Harvard dormitories often house lab rats and party animals. The girl next door might be as quiet as a mouse, and your roommate can sometimes be a pig.
In addition to these commonplace dorm residents, you may have a more surprising critter for a neighbor—a real live animal.
In dorms across Harvard, students are secretly raising animals, violating the College’s no-pets policy.
Small animals like hamsters, turtles, and fish are the most common. More exotic pets, including a python and chinchillas, have also found homes in Harvard undergraduates’ rooms. The Crimson has confirmed the presence of one rabbit and several cats—and rumors swirl about a pig residing in Adams and a dog that lived in the Quad a few years ago.
Pet owners say that these animals provide an offbeat conversation starter, comforting companionship, and a sense of home in a temporary living space. But if College administrators discover these residents’ secret sidekicks, students can be forced to relocate their pets and may even face disciplinary consequences.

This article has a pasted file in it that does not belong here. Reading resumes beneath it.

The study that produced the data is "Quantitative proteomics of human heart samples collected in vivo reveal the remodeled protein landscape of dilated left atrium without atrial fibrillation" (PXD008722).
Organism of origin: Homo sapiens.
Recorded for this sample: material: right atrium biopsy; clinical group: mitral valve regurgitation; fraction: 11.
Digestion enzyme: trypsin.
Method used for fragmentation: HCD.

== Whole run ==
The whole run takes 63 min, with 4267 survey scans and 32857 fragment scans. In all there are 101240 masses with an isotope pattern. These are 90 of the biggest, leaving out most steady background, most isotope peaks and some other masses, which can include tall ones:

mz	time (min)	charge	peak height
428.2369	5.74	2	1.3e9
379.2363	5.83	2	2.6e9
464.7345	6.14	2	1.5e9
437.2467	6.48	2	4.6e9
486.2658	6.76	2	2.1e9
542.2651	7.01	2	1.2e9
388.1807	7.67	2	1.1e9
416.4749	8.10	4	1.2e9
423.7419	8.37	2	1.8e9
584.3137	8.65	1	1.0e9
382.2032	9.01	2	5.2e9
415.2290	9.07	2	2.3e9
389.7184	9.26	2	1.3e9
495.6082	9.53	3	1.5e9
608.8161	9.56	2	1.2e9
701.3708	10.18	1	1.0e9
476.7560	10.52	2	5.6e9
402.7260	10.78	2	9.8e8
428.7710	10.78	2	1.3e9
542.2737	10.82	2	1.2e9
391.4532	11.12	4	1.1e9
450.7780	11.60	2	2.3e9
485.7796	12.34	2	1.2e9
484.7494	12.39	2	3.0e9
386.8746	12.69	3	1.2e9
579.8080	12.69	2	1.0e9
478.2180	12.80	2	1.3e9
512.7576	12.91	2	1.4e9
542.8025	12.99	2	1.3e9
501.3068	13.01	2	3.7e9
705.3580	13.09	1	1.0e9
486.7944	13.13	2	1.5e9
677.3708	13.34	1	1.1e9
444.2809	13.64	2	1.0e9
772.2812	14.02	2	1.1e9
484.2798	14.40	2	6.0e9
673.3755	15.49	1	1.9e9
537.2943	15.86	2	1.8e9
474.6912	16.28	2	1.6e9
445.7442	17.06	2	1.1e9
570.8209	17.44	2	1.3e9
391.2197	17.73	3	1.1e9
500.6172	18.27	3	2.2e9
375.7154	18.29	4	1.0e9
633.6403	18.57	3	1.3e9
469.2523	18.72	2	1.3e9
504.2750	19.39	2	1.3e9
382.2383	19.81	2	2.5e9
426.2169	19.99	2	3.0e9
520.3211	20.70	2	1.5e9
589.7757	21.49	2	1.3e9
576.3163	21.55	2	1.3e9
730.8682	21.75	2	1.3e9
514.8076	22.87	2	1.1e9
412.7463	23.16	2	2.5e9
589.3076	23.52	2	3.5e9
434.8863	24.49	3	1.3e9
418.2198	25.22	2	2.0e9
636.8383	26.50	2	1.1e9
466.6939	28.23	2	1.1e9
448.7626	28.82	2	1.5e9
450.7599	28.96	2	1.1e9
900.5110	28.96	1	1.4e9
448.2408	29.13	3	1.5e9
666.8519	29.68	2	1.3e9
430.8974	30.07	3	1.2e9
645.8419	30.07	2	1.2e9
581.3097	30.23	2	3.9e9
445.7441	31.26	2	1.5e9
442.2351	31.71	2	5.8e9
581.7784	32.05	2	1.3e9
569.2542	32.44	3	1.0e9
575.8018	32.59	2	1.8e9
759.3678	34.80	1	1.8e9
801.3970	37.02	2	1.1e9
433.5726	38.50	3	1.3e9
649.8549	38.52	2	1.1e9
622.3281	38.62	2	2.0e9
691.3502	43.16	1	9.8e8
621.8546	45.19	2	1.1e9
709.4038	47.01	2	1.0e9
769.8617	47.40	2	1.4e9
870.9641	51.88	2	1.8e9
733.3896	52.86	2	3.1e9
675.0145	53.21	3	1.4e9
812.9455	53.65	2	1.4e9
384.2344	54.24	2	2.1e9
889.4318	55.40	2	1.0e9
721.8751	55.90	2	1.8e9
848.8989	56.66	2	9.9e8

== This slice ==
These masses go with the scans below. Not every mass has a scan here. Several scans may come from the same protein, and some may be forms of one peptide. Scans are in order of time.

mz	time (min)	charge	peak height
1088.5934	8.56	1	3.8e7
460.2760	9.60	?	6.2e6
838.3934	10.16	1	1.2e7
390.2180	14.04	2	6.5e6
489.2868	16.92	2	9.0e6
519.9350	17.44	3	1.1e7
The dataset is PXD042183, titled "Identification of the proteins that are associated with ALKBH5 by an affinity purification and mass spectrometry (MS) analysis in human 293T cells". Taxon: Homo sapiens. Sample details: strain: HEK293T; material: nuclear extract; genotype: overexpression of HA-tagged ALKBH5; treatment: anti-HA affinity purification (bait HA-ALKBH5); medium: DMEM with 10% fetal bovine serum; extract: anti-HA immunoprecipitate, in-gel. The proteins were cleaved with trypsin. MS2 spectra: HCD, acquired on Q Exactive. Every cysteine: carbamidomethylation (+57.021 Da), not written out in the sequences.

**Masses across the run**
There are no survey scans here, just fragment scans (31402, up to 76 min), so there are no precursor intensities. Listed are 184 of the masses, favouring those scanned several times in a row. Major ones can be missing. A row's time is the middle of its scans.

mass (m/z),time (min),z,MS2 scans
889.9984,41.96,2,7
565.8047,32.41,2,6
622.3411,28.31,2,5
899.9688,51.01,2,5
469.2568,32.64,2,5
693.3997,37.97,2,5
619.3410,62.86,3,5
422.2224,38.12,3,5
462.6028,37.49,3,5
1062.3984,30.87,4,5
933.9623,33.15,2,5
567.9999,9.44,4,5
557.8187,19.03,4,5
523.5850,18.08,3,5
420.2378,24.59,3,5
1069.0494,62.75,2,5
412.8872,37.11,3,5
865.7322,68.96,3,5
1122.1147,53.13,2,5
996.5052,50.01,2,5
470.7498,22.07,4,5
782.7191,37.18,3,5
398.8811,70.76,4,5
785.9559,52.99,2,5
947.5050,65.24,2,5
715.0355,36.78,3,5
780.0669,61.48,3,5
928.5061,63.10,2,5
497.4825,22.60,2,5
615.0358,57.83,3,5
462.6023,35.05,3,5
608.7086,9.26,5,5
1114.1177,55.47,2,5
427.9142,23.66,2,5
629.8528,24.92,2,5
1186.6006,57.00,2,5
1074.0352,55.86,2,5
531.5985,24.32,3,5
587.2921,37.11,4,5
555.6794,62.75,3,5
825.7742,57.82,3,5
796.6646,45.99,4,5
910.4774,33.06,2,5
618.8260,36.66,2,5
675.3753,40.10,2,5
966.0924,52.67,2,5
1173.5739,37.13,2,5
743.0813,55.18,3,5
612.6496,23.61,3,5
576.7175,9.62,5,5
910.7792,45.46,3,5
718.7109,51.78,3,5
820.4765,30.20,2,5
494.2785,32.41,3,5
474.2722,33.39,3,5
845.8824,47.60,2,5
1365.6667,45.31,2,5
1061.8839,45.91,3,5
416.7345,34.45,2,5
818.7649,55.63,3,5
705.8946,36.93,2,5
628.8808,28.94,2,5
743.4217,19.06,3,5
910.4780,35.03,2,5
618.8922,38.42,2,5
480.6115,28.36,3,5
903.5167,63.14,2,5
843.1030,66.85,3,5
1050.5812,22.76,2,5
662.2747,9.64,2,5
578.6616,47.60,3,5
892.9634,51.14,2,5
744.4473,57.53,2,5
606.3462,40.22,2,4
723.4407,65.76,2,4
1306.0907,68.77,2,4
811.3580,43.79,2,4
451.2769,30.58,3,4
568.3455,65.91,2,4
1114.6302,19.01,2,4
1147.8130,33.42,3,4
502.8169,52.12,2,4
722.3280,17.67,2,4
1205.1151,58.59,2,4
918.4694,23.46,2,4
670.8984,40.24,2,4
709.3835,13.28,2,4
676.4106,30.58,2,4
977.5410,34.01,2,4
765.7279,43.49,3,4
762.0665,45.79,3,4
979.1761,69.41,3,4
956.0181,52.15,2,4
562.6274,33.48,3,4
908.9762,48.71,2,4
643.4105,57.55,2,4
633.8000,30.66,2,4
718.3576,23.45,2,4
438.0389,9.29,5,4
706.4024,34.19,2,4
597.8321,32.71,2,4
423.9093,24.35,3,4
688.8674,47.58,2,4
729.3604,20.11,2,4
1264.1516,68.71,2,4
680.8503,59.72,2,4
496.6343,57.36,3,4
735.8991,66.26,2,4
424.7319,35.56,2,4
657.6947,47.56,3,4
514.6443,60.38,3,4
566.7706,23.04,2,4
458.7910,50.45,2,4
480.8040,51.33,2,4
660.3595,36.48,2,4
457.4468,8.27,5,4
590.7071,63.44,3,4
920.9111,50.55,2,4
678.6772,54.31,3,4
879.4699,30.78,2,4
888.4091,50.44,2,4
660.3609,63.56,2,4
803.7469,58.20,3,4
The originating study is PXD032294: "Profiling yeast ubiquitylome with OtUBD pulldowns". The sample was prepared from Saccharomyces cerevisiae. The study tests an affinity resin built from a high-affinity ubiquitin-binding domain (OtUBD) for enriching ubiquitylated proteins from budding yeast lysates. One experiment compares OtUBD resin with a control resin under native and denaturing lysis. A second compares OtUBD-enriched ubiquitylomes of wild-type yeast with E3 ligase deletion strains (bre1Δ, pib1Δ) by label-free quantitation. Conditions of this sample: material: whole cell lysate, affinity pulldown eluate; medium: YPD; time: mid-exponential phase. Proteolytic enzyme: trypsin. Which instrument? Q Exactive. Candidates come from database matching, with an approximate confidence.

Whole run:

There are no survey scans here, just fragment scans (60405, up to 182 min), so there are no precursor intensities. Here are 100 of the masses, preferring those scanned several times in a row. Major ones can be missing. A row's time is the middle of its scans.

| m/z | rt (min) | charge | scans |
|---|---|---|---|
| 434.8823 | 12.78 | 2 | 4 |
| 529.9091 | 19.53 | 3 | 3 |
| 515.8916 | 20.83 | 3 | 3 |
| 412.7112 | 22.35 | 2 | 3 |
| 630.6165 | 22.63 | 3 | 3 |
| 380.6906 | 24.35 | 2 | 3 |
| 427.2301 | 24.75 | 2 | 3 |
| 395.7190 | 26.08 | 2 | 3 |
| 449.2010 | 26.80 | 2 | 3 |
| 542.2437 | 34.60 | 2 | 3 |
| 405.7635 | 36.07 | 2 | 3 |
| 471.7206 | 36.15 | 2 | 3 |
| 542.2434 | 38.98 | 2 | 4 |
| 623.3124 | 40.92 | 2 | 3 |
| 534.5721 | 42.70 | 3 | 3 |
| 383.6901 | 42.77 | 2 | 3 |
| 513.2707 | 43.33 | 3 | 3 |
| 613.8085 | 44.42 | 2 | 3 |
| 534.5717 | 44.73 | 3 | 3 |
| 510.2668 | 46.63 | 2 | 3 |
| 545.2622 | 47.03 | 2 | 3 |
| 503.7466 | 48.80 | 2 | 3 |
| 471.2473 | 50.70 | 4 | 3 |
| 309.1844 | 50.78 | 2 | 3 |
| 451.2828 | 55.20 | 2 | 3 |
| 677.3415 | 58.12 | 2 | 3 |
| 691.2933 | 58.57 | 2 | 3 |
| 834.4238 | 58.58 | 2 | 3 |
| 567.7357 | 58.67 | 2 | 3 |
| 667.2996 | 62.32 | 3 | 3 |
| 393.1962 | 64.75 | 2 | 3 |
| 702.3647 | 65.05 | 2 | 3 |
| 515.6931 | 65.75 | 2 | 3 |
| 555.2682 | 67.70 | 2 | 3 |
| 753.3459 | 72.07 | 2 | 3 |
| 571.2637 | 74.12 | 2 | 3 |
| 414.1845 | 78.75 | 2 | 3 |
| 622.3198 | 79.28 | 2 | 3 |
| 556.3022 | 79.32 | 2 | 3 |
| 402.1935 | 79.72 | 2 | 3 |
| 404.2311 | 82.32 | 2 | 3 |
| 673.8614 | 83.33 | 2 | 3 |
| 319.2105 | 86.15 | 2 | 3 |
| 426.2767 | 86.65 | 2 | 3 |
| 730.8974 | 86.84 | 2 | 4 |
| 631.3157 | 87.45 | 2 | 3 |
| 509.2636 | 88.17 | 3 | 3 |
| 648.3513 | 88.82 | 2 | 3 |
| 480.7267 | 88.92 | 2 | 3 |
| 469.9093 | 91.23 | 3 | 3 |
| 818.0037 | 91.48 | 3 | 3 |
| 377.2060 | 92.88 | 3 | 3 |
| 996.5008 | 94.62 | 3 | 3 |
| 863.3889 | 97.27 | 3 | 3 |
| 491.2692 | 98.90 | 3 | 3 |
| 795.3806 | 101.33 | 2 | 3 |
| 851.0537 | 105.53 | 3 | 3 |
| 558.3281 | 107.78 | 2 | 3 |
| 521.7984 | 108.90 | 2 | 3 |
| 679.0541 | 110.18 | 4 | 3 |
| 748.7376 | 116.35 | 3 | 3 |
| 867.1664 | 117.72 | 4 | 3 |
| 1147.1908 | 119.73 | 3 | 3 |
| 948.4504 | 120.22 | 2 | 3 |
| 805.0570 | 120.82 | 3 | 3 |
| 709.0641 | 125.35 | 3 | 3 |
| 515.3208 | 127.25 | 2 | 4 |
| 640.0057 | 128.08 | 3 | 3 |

WHERE THE WILD THINGS ARE
A senior chuckles as Mashie II—his third hamster in three years—climbs the metal rungs of her cage, which fits snugly on his bookshelf.
“They love whipped cream,” he says, squirting some of the sugary confection onto his index finger.
In a dorm room nearby, another rodent—a black rat named Behemoth—has a healthier favorite food: grapes. Raised in a household that kept as many as nine cats at a time, Behemoth’s owner has a convenient source of sustenance for her pet. “I steal a lot of rat food from the dining hall,” she admits.
Behemoth scrambles over her owner’s body and futon as her owner chatters to her, calling her names like “dear” and “buddy.”
“Can you not eat my statistics book?” she says, chiding her gently.
“I love having pets,” she says. “It’s a pretty good stress reliever. They aren’t going to complain to you about the p-set that they have due in 40 minutes.”
Some students look beyond mammals for creature comforts.
One senior kept his pet python, which he has had since sixth grade, in his room at Harvard during his sophomore year.
Though the four-foot-long python, named Monty, has been in residence with the student’s parents since the student moved out of his spacious DeWolfe suite, the python’s owner has fond memories of it slithering around the common room while he studied.